Sunday, April 4, 2021

5 X 5: EASTER FILMS


5 facts about 5 Easter films . . .



The Greatest Story Ever Told (1965)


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Telly Savalas shaved his head bald for his role as Pontius Pilate. He kept his head shaved for the rest of his life.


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The film has many cameos and roles by famous actors and actresses, one being John Wayne. Even some movie posters feature him.

From a past Bytes post:

. . . Max Von Sydow, who played Jesus as an intense, morose man who only displays warmth and happiness when he is with children. That movie, The Greatest Story Ever Told, has remained in my mind from first viewing for two reasons: firstly, the number of big name stars in it, and secondly, that one of those stars was John Wayne. "How does John Wayne feature in a movie about the Christ?" I hear you ask. Suffice to say that he did not meet Jesus on the road to Jerusalem and say to him “Where are ya headed, pilgrim?” But more of that later.

The movie was made in 1965 and includes in the cast Charlton Heston, Jose Ferrer, Carroll Baker, Claude Rains, Richard Conte, Van Heflin, David McCallum, Martin Landau, Angela Lansbury, Pat Boone, Roddy McDowell, Sal Mineo, Sydney Poitier, Telly Savalas, Jamie Farr, and so on and so on…

When I first saw it, I waited for John Wayne to appear, wondering who he played (this was in the days before the internet or reading the back of a DVD box). The movie is 3 hours and 19 minutes in length. At about the 3 hour mark, everyone has forgotten about John Wayne. Instead, they are caught up in the climax of the film: the crucifixion and death of Jesus. Jesus suffers, asks why his God has forsaken him and finally commends his spirit to his Father. Even Nature reels at His death - there is darkness, thunder, lightning flshing...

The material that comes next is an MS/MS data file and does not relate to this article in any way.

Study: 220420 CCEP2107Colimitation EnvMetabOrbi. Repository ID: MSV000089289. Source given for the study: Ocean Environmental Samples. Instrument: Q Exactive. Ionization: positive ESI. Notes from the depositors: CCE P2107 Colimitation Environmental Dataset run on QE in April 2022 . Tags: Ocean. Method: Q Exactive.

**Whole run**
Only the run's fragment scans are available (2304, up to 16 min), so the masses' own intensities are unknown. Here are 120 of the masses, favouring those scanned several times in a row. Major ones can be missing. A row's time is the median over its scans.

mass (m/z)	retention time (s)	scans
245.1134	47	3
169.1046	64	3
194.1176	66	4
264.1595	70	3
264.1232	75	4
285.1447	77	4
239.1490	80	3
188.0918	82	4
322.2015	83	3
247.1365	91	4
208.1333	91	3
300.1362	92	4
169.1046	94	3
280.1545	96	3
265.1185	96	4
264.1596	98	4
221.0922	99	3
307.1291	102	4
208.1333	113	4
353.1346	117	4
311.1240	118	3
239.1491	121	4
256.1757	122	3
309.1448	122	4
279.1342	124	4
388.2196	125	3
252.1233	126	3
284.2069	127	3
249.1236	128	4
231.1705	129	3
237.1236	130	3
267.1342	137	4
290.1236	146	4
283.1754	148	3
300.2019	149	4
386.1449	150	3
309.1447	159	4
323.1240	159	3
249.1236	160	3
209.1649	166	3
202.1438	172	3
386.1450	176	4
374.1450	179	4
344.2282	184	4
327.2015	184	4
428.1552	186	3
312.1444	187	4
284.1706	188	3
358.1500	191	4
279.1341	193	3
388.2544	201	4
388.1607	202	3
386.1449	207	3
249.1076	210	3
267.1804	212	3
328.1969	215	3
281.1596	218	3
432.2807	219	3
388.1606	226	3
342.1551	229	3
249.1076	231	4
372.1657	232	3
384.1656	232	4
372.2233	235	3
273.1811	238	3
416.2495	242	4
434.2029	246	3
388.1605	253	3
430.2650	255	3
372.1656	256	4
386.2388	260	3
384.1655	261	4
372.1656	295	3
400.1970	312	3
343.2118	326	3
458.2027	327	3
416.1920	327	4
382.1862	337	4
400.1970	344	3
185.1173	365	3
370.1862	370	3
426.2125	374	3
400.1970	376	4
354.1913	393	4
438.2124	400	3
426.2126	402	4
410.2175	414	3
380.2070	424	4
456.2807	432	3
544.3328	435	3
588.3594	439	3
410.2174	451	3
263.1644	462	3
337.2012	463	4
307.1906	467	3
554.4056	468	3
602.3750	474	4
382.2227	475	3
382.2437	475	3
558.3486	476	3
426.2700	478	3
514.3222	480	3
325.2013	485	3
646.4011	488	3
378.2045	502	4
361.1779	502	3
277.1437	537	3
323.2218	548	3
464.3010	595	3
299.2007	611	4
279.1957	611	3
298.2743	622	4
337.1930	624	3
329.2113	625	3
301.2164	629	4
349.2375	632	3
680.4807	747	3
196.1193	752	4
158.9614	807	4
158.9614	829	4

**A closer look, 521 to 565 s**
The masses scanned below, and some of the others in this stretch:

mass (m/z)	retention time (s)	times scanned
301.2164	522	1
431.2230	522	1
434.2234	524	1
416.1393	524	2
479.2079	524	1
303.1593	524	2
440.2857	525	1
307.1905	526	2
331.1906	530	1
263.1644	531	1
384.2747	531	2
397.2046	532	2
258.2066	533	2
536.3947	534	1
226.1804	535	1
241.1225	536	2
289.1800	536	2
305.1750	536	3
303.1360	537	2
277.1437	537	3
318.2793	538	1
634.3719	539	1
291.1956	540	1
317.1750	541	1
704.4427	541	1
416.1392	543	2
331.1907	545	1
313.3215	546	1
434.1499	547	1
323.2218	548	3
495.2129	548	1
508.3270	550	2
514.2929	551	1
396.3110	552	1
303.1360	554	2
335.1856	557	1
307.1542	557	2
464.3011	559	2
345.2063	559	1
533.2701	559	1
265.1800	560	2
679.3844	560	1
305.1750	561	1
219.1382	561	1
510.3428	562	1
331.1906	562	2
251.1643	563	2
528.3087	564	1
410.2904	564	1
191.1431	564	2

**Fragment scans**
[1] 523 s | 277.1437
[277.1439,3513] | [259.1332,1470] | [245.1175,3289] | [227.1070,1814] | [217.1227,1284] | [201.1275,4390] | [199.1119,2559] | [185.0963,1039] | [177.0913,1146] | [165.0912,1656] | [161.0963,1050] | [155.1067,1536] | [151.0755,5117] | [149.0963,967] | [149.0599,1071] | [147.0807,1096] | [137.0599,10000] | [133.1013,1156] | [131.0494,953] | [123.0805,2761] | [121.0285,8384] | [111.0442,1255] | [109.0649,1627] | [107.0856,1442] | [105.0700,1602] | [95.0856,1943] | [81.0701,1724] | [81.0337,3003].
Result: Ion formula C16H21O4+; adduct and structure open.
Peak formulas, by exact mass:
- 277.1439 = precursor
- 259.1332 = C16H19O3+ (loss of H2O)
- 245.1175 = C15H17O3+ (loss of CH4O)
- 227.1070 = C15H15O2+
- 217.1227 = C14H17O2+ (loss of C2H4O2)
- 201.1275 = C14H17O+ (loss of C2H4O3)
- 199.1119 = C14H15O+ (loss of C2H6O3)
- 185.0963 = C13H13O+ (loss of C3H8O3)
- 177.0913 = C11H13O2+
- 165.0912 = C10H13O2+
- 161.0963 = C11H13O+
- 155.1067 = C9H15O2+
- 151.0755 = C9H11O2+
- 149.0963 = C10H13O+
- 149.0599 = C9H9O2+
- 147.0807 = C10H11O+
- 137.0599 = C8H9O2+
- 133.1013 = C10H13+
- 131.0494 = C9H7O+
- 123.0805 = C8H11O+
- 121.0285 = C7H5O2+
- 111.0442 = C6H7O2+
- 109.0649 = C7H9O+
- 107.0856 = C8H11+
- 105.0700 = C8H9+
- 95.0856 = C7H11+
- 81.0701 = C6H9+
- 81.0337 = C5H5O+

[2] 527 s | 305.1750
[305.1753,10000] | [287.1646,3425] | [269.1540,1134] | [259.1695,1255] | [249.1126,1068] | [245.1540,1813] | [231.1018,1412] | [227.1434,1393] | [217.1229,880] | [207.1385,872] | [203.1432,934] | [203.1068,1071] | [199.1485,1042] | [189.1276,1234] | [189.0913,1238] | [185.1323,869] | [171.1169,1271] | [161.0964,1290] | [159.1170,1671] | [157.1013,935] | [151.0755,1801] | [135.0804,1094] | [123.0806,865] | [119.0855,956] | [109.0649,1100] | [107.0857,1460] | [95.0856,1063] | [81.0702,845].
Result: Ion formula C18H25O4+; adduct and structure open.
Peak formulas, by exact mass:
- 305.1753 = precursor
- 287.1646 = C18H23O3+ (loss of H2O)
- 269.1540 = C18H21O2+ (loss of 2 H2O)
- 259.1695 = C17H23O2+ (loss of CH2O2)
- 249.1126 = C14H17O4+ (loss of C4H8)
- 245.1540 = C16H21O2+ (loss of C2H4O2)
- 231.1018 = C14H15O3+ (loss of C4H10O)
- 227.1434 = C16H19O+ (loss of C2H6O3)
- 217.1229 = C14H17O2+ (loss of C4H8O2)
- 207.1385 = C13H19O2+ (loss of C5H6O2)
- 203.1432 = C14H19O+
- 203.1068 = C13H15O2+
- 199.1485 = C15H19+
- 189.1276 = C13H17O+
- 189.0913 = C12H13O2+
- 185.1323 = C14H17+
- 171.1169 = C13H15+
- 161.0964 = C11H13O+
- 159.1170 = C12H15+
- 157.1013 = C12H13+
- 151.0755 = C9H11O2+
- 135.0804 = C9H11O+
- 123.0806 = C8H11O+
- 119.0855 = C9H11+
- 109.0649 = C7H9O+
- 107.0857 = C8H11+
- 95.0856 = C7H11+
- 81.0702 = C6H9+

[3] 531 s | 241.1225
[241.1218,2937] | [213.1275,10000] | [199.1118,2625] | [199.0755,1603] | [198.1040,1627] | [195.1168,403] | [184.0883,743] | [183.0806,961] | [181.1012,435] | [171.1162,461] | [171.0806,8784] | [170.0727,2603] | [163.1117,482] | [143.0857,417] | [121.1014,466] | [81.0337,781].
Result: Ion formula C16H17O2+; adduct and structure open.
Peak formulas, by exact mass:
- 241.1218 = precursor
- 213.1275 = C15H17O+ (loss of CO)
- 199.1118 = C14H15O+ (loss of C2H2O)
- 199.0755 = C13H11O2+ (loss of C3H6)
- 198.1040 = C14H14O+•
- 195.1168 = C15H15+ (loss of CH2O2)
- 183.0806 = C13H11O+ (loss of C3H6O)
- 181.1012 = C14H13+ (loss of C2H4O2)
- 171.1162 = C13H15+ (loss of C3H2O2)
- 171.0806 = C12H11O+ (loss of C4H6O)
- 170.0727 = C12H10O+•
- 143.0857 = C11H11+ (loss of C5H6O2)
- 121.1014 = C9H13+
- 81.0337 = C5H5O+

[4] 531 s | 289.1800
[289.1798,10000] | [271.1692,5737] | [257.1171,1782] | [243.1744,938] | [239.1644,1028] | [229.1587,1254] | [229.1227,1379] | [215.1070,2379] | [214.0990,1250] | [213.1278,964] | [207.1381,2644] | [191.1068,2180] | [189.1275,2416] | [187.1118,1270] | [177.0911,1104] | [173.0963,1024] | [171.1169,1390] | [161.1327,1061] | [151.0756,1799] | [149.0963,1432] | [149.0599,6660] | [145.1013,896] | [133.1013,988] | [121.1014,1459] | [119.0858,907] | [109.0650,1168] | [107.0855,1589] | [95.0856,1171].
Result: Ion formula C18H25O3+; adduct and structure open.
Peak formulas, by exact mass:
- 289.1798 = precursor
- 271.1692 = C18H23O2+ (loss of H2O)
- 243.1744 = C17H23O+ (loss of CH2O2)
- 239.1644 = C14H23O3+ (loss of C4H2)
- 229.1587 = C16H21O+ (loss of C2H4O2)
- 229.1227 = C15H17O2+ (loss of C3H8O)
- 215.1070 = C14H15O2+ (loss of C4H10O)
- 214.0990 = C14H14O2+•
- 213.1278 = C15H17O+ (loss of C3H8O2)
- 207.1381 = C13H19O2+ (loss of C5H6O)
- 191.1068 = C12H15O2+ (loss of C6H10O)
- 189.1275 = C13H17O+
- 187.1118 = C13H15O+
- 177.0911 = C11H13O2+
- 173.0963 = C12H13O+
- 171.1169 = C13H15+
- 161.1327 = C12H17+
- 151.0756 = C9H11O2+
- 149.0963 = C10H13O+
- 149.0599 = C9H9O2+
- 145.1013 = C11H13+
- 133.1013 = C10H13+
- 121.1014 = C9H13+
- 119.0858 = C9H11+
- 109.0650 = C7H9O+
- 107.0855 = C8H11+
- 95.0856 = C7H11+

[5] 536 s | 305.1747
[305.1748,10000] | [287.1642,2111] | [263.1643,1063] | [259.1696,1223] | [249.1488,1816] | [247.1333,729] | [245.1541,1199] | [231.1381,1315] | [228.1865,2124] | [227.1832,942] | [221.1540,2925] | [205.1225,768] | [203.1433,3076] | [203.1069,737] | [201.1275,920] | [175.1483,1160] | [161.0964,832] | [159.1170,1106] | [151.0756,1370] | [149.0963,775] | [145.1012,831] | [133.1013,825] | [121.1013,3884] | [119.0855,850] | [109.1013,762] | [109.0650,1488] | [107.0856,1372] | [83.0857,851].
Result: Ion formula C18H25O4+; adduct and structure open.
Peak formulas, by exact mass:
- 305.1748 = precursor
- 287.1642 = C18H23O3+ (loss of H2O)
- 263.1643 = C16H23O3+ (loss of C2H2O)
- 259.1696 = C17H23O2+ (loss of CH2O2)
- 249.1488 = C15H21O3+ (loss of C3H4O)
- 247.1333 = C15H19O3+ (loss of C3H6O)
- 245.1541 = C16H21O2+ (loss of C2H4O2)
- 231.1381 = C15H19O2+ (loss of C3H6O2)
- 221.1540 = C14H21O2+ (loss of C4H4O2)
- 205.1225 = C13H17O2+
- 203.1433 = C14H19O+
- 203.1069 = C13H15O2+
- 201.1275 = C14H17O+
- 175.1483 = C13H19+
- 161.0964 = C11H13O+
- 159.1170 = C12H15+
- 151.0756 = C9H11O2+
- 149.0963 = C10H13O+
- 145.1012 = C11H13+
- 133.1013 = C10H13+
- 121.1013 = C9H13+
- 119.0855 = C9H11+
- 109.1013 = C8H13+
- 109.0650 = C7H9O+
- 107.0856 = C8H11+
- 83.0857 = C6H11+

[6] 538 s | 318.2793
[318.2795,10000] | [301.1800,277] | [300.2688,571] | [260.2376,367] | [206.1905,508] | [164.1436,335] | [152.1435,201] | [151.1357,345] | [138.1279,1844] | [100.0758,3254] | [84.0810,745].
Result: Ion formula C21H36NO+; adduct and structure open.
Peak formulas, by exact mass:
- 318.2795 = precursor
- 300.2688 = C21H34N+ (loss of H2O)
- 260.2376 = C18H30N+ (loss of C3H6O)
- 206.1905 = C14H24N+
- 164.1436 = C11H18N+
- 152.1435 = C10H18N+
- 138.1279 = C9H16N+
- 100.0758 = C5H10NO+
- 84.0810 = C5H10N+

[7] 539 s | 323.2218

I will not tell you what role was played by The Duke or when and how he appears; instead I will show you.

Click on the following link:

If you don't feel like watching the whole of a 10 minute clip, and fast forward to about the 2.30 minute mark and watch from there.

Don’t read further until you have viewed the above clip.

Being a perfectionist, the director of the movie, George Stevens did many takes of John Wayne’s single line, "Truly, this man was the son of God." A rumour has long persisted that at one stage Stevens pleaded with Wayne to show more emotion, an overwhelming sense of awe. During the next take, Wayne changed the line to, "Aw, truly this man was the son of God."

As a further point of interest, he was paid $250,000 for the role.


Pre-production poster from 1960, with John Wayne as the Centurion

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Commercially, the film was not successful. By 1983 it had grossed less than $8 million, perhaps 17 percent of the amount required to break even, and its inability to connect with audiences discouraged production of biblical epics for years.